Speediest Car in Carson Valley?

Frieda’s Files are a collection of historical short stories about Carson Valley by Frieda Cordes Godecke, published in The Record-Courier. Reproduced here with permission from the Cordes Cousins, and their book “Frieda’s Files”.

October 12, 1978: Speediest car in Carson Valley?

Was Dr. Gerow’s Overland automobile the speediest car in Carson Valley or did that honor belong to William Graunke’s shiny new Buick? Today the big argument was to be settled for all time

It was Carson Valley Day around 1915. The doctor, proudly seated behind the wheel of his Overland, shifted his goggles a bit and glanced across the road where his challenger, Gene Phillips, was making last-minute adjustments on the Buick he was driving for Graunke.

Both men were dressed appropriately for the occasion, wearing goggles, caps, gauntlet gloves, and long tan dusters. The race track was the dirt road between the new town of Minden and the town of Gardnerville, a good half-mile run.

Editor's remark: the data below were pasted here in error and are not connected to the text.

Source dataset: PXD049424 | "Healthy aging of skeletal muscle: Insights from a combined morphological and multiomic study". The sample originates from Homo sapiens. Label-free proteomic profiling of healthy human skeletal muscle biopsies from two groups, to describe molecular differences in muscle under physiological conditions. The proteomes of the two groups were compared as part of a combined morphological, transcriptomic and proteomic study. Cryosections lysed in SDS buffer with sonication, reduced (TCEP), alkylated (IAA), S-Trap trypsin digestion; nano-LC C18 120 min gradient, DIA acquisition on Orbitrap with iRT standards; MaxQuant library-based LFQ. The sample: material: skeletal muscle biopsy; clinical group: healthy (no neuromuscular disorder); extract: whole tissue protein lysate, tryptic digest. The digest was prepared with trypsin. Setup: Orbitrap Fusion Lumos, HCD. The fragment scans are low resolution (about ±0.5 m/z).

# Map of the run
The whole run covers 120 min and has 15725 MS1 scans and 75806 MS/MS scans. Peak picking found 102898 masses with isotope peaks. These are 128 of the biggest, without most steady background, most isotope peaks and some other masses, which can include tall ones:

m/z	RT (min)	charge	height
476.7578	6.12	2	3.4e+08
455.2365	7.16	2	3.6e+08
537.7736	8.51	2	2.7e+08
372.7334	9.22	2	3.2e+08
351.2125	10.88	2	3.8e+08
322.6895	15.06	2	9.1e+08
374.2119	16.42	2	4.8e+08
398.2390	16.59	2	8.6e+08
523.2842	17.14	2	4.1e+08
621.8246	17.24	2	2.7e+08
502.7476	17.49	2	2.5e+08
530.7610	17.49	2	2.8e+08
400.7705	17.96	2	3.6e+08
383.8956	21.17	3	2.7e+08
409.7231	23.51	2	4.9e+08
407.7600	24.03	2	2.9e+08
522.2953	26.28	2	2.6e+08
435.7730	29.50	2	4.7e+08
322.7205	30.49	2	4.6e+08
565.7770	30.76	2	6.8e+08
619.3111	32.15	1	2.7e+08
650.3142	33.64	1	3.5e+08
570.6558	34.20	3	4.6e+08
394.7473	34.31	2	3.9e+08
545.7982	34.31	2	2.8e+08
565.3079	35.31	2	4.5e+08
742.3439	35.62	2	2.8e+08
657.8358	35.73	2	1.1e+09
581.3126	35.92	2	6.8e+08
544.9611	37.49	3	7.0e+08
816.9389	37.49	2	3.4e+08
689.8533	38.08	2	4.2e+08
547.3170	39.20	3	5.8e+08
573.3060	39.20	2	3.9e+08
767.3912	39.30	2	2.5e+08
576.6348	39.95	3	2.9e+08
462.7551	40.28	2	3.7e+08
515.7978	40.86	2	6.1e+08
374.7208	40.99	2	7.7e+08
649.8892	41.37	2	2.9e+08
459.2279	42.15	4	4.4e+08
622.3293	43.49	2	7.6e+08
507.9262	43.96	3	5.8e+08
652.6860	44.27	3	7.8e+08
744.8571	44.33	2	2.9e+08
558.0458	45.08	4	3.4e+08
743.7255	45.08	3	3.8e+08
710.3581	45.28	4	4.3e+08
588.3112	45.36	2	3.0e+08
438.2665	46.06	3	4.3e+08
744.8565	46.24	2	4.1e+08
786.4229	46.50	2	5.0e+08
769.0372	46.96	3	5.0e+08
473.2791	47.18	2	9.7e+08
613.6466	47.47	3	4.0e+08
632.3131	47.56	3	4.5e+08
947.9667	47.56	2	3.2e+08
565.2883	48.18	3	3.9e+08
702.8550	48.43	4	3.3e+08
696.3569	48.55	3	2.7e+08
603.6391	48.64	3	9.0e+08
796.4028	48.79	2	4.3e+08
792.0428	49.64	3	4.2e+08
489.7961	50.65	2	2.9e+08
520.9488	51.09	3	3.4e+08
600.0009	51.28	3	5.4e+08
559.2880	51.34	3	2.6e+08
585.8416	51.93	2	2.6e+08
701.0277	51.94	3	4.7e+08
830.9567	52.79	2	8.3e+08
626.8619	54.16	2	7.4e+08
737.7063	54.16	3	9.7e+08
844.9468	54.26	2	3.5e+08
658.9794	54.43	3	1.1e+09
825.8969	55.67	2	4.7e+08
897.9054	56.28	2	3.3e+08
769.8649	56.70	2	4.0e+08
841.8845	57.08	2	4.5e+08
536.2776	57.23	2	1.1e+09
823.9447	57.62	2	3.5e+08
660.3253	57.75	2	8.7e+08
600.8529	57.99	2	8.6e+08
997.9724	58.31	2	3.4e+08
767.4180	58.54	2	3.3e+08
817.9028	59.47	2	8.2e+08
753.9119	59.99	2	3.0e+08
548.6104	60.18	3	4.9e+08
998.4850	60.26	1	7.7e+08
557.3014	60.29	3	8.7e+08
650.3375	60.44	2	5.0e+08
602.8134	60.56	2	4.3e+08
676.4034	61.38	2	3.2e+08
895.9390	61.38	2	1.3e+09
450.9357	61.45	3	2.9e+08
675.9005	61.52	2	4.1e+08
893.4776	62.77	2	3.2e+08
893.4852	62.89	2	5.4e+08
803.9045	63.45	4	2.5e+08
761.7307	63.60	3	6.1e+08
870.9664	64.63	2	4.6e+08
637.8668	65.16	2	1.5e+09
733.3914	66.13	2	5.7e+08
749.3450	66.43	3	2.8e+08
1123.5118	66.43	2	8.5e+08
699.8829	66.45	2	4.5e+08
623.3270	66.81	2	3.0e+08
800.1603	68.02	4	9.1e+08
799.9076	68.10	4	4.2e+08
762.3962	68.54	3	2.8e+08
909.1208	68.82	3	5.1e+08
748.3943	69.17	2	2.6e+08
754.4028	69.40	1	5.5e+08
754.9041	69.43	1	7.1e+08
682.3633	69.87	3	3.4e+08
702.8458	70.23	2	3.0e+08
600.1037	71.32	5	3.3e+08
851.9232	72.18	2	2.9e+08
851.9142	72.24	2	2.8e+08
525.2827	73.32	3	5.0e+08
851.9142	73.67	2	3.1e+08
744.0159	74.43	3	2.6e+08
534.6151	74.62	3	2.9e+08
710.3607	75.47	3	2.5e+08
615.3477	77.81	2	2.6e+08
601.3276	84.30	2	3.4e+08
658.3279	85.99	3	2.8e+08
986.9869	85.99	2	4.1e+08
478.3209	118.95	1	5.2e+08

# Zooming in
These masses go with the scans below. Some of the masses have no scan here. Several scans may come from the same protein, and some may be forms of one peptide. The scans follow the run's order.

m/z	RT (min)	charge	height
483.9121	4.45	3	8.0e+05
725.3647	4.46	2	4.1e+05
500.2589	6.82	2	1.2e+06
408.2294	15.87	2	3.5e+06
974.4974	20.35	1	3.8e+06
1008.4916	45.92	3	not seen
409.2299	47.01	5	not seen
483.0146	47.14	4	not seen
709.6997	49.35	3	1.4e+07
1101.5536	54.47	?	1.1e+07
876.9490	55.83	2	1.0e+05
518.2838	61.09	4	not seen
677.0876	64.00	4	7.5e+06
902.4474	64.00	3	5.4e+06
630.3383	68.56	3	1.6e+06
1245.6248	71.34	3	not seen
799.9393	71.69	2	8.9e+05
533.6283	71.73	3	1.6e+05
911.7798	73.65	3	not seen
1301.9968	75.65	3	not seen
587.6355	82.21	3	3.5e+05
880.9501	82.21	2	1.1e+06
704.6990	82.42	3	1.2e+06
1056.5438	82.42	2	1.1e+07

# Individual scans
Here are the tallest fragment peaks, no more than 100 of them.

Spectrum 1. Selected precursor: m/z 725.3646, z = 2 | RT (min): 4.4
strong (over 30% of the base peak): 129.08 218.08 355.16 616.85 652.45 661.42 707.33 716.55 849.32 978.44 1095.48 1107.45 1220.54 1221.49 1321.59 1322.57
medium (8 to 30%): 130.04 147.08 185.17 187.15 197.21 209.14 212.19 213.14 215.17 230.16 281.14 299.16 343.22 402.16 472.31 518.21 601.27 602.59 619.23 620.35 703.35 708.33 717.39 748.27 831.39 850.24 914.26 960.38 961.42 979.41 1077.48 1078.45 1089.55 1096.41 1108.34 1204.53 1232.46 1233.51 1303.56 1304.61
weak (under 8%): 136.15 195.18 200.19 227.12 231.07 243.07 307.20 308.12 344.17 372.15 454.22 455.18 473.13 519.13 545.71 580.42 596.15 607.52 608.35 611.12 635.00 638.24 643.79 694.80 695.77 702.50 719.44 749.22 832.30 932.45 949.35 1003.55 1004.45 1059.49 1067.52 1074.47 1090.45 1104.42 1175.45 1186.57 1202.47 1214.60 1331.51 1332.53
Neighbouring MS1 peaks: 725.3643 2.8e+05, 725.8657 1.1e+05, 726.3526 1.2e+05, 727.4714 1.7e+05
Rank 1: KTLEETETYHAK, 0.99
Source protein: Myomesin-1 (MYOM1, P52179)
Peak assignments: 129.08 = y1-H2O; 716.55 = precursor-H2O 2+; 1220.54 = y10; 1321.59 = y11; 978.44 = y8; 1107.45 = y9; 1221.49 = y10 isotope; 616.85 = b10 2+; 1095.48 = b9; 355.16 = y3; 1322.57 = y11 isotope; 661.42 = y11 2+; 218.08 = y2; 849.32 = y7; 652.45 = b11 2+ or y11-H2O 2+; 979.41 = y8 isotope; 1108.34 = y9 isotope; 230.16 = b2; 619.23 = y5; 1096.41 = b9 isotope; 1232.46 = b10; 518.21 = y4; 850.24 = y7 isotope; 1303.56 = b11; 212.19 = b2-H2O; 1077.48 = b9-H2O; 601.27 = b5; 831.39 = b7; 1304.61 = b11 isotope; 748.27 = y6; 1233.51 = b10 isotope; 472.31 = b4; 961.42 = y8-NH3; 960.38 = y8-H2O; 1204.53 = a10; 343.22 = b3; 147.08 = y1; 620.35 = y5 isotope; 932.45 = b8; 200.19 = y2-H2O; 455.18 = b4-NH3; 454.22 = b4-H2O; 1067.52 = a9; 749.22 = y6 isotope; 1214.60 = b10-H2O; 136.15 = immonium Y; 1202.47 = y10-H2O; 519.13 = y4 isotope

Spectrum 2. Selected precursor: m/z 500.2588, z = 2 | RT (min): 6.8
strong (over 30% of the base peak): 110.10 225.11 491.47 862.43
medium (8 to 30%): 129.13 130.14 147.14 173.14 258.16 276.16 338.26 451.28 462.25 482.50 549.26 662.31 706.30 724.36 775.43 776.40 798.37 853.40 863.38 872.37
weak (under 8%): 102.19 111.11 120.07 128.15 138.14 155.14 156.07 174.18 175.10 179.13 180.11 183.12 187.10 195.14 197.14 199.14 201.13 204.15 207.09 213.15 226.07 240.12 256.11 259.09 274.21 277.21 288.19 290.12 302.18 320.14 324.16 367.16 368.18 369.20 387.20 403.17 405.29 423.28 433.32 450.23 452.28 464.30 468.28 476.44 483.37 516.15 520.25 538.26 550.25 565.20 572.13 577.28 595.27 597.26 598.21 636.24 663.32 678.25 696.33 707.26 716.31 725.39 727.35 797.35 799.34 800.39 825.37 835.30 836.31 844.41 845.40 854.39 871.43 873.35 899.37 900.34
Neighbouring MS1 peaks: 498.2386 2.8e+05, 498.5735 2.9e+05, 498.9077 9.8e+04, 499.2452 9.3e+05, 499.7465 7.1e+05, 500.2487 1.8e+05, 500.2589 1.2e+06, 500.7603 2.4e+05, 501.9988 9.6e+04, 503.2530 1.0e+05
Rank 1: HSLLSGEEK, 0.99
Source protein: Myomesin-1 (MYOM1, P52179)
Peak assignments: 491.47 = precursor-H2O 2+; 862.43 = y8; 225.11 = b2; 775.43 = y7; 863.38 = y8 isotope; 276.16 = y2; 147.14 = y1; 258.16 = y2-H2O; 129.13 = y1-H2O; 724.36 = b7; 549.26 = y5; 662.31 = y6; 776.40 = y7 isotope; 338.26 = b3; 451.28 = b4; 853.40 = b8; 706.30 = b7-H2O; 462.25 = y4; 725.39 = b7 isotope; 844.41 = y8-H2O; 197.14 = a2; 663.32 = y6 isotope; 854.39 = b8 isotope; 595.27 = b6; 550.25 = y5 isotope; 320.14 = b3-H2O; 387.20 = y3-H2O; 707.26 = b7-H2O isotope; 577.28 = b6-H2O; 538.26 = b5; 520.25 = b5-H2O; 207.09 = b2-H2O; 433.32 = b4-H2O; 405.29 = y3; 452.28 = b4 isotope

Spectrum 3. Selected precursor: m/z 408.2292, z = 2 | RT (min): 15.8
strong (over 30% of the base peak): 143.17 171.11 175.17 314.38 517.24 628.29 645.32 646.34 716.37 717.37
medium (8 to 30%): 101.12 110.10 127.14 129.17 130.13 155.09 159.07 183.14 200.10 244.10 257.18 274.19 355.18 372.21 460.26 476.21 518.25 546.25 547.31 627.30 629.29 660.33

At the sound of the gun, they were off! Cheering friends waved as they raced by, lost in clouds of dust they ran hood to hood all the way into Gardnerville, but the heat of the day and the terrific speed proved to be too much for the Overland. The Buick came out victorious. Phillips posted later that he had been traveling a bit over 40 miles an hour. Popularity of the Overland began to decline from that day on.

The days of horse and buggy travel were nearing the end. Automobiles were finding their way into Carson Valley from around 1910 to 1912. Perhaps two of the first cars in the valley were a classy Doris car owned by H. F. Dangberg and a Buick owned by H. William (Papa) Starke. Both owners had chauffeurs to drive and care for their cars. The story goes that one day Roy Cardinal, chauffeur for Mr. Dangberg, came upon a group of young boys playing with a rubber ball. He was in need of just such a rubber ball for some job on the car so in payment for it, he gave all the boys a short ride in the Doris, much to their delight.

An Overland on the old double S curve in Woodfords Canyon
The Overland
An Overland on the old double S curve in Woodfords Canyon – 1916.